Moving towards the rear of the car you’ll find that the back seat is now gone and a neatly carpeted, plywood enclosure is there instead. At the very back of the car the fuel tank and its surrounding metal have been cut out to make room for the rear battery box, which contains eight more batteries. This compartment, which is supported by another angle steel subframe, uses forced air ventilation, with this air exhausting through two rear facing pipes.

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The box that’s located where the rear seat once sat contains a large Zivan NG3 smart high voltage battery charger that’s has an output of 18 amps at 120V. The charger, which draws 19 amps from the mains power socket, takes six hours to charge the battery pack. Note that most mains sockets are rated at 10 amps, so a dedicated high current socket needs to be installed. Next to the high voltage charger is a 12V charger for the on-board 12V battery. This enclosure is also forced air ventilated, with these fans running when mains charging is occurring.

From the driver’s seat you’ll see a 600 amp emergency ‘off’ switch and an aftermarket style Curtis LED bar graph battery level gauge. Not visible is the resistive heater that replaces the original heater core.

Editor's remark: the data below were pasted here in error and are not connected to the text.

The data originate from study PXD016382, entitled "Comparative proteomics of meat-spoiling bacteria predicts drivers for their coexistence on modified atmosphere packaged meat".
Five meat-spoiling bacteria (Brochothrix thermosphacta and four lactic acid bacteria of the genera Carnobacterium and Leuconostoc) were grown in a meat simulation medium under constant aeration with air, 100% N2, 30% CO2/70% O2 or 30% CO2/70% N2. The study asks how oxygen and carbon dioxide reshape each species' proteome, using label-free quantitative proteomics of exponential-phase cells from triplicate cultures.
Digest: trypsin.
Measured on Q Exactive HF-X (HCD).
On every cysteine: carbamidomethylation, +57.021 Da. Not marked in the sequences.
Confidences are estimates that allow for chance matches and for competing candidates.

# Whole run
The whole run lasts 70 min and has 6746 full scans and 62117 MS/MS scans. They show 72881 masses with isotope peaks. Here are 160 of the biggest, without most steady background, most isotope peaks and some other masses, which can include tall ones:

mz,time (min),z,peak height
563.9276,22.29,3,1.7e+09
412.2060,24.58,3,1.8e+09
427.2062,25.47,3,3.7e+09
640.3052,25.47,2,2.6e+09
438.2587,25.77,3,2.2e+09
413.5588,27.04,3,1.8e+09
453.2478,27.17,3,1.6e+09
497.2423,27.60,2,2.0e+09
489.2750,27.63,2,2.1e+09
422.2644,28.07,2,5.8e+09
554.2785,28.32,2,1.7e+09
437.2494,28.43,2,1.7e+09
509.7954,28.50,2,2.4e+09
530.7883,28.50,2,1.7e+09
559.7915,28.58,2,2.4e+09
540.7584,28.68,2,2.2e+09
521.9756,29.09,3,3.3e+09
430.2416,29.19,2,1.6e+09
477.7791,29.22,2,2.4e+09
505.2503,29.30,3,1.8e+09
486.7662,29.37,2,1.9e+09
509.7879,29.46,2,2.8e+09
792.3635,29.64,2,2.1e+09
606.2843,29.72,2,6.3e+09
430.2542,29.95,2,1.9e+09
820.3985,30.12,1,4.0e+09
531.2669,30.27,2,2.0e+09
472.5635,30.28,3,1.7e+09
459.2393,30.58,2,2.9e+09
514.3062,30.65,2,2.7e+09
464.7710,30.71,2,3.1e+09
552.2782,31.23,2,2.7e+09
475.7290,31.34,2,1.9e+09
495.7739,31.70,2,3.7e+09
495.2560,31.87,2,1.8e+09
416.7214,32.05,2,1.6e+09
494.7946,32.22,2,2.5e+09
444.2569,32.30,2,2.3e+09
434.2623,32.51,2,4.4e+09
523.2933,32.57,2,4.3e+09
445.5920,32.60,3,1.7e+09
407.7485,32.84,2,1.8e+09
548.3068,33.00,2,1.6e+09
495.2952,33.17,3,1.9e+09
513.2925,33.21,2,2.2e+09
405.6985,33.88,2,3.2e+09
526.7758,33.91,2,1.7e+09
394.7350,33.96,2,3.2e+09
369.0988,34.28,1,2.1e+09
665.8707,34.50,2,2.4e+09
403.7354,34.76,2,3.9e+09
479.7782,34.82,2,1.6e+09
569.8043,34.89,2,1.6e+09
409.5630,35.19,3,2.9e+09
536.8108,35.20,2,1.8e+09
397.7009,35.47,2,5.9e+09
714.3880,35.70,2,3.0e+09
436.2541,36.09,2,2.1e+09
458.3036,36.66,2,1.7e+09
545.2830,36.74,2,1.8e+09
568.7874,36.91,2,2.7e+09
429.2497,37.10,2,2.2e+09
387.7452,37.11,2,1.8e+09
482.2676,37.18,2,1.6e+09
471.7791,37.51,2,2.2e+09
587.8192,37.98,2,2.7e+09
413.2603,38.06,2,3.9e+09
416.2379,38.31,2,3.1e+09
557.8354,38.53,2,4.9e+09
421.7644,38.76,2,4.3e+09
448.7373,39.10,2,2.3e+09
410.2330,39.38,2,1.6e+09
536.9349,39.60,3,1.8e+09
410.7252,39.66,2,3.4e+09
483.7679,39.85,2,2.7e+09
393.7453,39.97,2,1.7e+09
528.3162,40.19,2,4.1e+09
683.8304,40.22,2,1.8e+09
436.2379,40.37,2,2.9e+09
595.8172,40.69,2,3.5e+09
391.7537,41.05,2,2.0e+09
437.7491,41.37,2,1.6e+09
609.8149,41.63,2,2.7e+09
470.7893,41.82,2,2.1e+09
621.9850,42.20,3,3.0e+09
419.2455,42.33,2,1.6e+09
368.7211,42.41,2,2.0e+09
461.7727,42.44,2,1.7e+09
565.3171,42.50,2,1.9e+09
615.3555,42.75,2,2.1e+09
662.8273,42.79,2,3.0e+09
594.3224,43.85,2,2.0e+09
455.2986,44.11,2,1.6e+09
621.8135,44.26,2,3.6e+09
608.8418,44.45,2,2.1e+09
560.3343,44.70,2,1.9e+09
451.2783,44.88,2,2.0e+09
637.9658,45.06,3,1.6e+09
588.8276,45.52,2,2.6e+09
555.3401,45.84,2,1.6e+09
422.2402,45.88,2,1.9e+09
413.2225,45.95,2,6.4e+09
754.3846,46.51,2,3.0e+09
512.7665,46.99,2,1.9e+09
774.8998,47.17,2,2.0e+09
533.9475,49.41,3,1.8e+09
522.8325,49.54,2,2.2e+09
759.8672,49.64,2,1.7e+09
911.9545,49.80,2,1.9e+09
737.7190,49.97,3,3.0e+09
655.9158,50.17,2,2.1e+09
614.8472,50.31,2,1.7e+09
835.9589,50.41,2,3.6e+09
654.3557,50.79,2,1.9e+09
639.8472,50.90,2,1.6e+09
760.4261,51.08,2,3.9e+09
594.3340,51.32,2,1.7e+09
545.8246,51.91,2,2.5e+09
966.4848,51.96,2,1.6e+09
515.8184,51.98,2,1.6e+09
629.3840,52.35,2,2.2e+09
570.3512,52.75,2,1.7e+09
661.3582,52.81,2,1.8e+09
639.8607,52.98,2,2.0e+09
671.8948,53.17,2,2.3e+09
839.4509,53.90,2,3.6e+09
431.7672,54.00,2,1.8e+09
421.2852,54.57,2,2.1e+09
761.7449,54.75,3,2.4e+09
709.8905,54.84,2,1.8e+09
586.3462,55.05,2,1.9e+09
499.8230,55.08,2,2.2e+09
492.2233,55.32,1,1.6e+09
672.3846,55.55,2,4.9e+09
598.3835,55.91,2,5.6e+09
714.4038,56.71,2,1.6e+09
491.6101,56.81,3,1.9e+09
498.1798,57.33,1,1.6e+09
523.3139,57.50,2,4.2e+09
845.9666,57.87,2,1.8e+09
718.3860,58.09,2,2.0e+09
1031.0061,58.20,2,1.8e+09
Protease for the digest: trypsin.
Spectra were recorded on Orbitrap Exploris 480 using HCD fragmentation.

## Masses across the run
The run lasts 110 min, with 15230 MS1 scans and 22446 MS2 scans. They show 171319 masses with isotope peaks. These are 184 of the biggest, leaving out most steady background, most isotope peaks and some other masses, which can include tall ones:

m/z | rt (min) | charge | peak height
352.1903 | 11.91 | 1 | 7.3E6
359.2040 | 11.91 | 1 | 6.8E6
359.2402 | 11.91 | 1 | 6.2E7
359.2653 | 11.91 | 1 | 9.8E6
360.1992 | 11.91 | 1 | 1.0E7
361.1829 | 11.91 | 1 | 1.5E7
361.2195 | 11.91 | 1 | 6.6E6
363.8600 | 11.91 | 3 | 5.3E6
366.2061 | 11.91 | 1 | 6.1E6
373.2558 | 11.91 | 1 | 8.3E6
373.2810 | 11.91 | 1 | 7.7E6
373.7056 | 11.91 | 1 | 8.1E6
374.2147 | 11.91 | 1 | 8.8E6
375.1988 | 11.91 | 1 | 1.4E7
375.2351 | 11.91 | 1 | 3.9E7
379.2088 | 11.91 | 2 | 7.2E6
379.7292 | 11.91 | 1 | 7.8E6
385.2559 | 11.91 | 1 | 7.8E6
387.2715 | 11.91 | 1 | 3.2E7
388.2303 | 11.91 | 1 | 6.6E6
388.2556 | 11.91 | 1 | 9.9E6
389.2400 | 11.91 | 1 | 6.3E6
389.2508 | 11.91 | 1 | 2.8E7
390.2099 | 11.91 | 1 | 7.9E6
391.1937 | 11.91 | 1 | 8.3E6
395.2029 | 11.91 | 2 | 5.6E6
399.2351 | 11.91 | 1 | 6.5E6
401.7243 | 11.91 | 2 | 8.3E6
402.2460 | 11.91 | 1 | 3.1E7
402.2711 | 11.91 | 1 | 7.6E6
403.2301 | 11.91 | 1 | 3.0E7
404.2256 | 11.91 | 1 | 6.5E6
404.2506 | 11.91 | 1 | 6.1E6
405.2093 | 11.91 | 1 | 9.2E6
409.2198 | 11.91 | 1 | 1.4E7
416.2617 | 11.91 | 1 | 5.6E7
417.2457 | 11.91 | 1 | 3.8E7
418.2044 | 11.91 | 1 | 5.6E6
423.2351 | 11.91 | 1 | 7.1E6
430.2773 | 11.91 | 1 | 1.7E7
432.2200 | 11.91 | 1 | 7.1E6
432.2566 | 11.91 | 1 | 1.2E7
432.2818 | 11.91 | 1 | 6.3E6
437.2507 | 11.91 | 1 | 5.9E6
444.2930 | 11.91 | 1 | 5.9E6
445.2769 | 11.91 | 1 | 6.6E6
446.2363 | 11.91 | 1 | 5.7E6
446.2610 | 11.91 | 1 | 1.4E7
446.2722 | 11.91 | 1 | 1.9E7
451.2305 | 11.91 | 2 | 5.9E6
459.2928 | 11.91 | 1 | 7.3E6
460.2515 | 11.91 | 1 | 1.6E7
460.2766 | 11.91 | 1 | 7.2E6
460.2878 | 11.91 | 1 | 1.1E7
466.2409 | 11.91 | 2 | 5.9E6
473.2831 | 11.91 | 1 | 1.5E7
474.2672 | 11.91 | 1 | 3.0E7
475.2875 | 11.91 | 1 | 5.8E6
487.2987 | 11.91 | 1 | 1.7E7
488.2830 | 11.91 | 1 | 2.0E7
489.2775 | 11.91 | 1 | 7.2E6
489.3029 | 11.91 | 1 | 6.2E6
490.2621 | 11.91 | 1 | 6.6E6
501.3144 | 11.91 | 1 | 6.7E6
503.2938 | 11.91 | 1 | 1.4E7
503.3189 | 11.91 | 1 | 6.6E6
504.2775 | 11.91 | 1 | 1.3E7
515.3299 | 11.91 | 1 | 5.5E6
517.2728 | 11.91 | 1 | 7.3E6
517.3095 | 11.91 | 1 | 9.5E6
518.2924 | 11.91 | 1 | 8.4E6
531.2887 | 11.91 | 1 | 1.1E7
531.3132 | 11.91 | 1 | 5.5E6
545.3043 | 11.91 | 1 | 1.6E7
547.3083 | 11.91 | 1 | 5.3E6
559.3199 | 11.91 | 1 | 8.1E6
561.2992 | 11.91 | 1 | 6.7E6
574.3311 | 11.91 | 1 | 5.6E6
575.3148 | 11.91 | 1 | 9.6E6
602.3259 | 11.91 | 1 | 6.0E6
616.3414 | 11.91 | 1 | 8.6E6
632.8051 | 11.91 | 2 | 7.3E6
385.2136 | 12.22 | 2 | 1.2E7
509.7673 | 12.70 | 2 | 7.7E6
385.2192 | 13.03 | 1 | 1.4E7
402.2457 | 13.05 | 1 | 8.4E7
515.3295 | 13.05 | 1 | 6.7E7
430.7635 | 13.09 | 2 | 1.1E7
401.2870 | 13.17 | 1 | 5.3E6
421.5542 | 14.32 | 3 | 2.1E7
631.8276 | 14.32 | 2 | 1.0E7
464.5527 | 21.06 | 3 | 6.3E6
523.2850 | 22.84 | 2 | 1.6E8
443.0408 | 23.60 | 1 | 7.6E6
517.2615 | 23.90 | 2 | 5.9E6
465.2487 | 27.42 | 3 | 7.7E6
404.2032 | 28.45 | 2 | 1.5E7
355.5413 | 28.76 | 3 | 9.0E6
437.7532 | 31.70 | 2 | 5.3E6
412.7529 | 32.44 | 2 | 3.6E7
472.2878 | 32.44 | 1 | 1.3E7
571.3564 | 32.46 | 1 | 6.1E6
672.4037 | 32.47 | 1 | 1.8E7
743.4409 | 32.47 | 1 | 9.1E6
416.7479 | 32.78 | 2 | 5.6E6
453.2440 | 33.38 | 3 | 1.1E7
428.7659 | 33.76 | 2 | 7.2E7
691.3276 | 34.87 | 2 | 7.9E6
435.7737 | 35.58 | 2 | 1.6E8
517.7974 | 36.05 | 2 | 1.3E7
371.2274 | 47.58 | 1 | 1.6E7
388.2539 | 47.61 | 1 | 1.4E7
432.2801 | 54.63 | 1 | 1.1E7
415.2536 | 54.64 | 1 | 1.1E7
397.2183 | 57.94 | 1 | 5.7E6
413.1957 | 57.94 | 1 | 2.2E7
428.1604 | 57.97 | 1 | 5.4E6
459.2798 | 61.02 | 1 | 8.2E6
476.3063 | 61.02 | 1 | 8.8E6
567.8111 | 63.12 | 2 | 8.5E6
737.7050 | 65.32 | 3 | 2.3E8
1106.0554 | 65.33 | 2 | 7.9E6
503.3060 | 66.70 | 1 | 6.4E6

To support the extra weight of the batteries, new heavy duty springs have been fitted front and back. These custom KMac springs are teamed with Pedders dampers. The rest of the suspension – and the brakes – are stock.

Workmanship on the car looks excellent – the wiring is neat and well thought out and the packaging has been well accomplished.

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After the tour, it was time to hit the road. Nathan turned the key, selected second gear and pushed down on the accelerator. Accompanied only by a high-pitched whine from the motor speed controller, the car moved off. There’s no tacho and so the point at which to change up a gear is largely a matter of experience and watching road speed. The electric motor can be felt to drop a little in power as it passes its peak and that’s the max motor speed at which to change gear. Once moving, the motor speed controller becomes inaudible.

Performance from the passenger seat felt adequate – but no more. Nathan says the car gets to 60 km/h in 10 seconds. The ride quality clearly reflected the high sprung mass – bumps were well absorbed but the oscillations of the heavy duty springs were not quite quelled by the aftermarket dampers.

Then it was time for my turn behind the wheel. I selected first gear and put my boot into it – only to have my neck snapped back. There’s a reason that Nathan starts off in second gear....

However, even in first gear, the initial acceleration was really only a jerk off the line, rather than being sustained and strong. The change to second gear felt rather odd, not because the car was doing anything wrong but because no clutch is used. The rotating mass of the motor’s armature is so small that the synchros in the gearbox can easily do their job, making up-changes a no-brainer. Think of it like a semi-automatic, rather like the old Porsche Sportmatic system or something like the Mercedes A-class clutchless manual.